YES & NO THOUGHTS
TO THE ISSUES OF THE PAST 
Published in: Lurie, Boris; Goodman, Sam: NO!art, Cologne 1988
Thinking about DOOM!art, SHIT!art, NO!art and some other things which happened in the late fifties and beginning sixties on Tenth Street in the March Gallery and at the Gertrude Stein Gallery, my feelings and emotions are ambivalent. I have "YES" and "NO" thoughts about this particular art and many other ugly smelly things. Questioning myself after so many years about this particular specific time and the happenings on Tenth Street and later uptown at Gertrude Stein, I will use the form of self interrogation.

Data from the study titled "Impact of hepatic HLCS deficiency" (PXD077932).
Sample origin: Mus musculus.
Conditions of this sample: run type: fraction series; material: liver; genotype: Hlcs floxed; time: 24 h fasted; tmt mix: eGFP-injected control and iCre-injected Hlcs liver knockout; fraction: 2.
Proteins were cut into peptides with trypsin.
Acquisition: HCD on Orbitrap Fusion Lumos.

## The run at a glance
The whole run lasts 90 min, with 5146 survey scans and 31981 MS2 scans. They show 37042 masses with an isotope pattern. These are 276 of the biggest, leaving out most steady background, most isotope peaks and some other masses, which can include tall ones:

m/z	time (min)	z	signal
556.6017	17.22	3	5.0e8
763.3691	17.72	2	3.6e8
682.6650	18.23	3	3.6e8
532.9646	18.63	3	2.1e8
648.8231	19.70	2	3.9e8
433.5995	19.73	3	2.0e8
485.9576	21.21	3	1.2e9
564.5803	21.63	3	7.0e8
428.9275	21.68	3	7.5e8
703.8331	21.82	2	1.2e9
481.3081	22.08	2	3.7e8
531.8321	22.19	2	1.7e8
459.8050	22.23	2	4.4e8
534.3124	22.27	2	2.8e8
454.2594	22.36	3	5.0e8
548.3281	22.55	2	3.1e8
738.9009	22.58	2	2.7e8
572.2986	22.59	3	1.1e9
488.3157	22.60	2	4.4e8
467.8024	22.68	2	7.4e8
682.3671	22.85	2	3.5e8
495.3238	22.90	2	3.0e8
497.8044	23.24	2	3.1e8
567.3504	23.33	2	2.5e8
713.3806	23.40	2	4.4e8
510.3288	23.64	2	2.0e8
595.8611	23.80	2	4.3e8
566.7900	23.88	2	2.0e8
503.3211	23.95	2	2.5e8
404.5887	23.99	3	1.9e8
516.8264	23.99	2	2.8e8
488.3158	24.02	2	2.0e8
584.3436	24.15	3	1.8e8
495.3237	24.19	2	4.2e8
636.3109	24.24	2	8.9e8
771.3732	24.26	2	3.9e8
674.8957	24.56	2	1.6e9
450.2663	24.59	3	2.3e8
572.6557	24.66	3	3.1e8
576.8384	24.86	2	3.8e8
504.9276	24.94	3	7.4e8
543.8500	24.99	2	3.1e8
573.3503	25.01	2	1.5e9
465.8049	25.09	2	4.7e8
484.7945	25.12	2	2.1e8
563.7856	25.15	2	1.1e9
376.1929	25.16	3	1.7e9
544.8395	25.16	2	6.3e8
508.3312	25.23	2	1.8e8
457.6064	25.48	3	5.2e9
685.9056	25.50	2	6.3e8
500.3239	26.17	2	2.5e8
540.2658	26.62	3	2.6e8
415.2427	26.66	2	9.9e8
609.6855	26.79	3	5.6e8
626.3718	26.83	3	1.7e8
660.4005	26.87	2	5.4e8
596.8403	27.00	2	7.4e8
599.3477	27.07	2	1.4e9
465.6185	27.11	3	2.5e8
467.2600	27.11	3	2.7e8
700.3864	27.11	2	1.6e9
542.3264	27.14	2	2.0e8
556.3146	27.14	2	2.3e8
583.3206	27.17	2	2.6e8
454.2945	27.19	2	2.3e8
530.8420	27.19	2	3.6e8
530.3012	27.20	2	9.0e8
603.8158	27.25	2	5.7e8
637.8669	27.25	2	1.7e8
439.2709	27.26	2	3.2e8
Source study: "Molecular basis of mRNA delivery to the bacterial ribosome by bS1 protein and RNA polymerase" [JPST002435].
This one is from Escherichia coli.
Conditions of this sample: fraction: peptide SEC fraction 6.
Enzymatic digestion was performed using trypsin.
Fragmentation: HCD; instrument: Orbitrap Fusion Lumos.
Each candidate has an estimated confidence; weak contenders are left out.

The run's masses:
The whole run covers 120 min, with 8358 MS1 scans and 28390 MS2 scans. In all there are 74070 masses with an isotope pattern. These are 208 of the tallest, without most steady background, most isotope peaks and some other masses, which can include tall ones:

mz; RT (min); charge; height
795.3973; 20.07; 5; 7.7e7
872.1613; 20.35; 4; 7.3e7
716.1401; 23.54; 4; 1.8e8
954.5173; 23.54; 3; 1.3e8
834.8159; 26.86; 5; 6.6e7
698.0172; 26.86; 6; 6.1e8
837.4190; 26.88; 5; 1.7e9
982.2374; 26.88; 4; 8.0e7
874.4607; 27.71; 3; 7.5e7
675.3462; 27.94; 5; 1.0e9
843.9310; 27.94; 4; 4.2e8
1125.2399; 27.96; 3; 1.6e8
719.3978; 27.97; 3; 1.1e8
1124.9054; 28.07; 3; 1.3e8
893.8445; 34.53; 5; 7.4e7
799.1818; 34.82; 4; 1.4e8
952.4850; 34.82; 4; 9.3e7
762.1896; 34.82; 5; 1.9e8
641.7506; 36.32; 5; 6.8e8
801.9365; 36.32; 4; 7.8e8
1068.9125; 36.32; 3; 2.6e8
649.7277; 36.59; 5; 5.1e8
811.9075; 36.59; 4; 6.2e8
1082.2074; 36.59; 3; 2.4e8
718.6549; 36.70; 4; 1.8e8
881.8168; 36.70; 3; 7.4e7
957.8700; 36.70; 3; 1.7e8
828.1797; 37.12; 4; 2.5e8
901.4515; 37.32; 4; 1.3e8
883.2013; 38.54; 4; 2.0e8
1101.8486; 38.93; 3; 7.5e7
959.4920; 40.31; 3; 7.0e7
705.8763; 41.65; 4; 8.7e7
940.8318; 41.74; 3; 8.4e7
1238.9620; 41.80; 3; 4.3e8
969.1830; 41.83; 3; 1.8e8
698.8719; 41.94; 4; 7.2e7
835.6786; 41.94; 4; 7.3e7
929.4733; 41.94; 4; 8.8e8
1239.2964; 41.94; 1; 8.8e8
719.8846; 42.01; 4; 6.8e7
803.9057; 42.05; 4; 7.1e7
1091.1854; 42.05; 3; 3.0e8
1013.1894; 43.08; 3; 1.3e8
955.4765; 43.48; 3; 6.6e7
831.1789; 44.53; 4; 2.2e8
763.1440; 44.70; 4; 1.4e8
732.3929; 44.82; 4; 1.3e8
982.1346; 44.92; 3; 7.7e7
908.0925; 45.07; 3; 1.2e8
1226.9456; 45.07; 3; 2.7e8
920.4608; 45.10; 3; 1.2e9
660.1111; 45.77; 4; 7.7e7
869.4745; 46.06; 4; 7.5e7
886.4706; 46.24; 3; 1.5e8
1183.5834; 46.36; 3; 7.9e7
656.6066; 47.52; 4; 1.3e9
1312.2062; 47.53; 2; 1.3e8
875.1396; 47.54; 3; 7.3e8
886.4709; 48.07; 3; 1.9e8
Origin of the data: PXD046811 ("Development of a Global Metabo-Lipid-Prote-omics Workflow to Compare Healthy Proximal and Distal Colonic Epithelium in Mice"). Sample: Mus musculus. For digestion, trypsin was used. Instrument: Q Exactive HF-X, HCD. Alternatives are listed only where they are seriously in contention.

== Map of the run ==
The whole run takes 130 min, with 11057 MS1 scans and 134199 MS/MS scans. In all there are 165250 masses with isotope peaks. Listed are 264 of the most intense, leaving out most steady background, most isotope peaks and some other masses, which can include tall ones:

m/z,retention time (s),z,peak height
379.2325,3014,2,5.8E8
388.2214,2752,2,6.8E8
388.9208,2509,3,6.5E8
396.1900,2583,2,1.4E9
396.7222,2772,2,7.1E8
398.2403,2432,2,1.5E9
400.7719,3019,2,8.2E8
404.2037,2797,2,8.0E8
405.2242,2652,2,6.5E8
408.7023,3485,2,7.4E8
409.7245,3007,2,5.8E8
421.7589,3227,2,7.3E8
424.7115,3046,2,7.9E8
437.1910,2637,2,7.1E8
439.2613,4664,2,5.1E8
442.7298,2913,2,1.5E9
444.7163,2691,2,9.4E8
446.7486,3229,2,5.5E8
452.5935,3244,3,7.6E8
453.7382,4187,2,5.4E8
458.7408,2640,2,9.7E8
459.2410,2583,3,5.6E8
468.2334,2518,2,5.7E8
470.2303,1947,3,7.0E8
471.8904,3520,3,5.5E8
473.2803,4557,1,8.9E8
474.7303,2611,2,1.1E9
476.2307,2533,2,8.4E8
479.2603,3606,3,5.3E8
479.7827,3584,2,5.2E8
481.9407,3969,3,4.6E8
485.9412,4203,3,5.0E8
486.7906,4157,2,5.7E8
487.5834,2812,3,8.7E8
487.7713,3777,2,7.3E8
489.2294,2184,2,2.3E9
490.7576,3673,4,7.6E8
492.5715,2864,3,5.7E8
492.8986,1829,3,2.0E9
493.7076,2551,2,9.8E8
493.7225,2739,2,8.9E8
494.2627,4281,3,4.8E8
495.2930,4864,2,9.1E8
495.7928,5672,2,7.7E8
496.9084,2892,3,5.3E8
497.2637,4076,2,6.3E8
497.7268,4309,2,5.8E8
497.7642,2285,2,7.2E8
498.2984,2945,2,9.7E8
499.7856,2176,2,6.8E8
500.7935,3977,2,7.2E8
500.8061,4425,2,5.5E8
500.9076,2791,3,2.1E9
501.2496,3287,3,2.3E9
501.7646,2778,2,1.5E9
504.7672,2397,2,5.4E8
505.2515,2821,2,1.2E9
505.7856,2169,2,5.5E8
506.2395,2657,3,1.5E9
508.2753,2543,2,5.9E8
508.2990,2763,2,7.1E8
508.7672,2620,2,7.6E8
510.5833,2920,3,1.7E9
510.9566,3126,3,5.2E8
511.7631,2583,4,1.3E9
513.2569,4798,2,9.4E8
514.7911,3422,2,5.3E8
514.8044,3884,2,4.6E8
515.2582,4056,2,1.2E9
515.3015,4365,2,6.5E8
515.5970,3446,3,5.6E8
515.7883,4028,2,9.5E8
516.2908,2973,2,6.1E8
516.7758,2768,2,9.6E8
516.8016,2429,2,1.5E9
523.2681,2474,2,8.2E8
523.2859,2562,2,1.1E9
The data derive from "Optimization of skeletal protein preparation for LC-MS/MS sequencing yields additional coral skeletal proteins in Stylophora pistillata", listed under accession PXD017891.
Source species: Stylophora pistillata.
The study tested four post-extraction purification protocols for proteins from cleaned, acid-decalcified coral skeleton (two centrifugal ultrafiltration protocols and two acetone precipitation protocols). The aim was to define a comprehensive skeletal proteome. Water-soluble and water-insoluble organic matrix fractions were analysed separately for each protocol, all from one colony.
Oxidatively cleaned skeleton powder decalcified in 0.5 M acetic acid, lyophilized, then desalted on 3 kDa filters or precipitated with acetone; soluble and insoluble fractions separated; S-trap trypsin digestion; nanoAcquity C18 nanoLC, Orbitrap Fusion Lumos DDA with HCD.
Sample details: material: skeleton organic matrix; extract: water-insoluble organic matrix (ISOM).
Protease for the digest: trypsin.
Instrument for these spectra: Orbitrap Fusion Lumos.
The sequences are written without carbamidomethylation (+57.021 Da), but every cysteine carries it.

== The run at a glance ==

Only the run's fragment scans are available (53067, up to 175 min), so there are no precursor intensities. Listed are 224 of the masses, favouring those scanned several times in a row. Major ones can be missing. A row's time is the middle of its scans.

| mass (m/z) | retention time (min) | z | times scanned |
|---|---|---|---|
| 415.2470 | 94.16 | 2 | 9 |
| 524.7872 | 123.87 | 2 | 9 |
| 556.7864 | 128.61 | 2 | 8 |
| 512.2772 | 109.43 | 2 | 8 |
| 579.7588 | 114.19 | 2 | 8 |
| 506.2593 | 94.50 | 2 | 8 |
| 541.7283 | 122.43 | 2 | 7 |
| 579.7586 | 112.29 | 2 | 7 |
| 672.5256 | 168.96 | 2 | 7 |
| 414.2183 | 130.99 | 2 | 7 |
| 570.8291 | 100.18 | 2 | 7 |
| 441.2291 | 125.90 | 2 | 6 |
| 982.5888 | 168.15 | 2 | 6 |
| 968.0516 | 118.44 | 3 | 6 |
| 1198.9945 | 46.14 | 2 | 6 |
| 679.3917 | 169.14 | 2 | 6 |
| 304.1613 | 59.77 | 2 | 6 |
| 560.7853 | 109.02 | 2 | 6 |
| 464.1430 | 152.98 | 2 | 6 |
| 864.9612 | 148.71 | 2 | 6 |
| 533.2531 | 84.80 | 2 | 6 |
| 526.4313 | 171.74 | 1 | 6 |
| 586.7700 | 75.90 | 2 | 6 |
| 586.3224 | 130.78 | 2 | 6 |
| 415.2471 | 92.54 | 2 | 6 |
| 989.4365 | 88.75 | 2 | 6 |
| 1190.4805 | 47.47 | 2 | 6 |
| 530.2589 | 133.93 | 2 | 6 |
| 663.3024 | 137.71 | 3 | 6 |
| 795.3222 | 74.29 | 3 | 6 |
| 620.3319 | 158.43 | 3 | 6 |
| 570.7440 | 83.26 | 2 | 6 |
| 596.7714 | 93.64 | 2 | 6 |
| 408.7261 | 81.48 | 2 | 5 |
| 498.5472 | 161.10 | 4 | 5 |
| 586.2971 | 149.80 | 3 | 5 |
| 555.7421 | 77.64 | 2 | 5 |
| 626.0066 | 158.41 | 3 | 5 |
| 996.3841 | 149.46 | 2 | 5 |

NO, LIL: Don't tell me today that "NO!art" is better than "Flower Art" or "Nude Art", or whatever art might be called, Erotic or Non-erotic art, Pop, Minimal or Conceptual, and more relevant to the issues of our time, and could save the world from sick democracy and global destruction.
NO, LIL: I know you want to revive Infories of the historical past, "Tenth Street", the DOOM!Show, the NO!art show, the first Girlie-pictures exhibited in the March Gallery, the fragmented collages by Boris Lurie and the dirty dusty gruesome sculptures by Sam Goodman. In 1959 you fought with your friendly enemies in the art world who didn't like the SHIT!art, DOOM!art, NO!art at all! That was the time when Martha Jackson had invited the pre-pop artists for a show called "New Media-New Forms", which was advertised as a new art expression.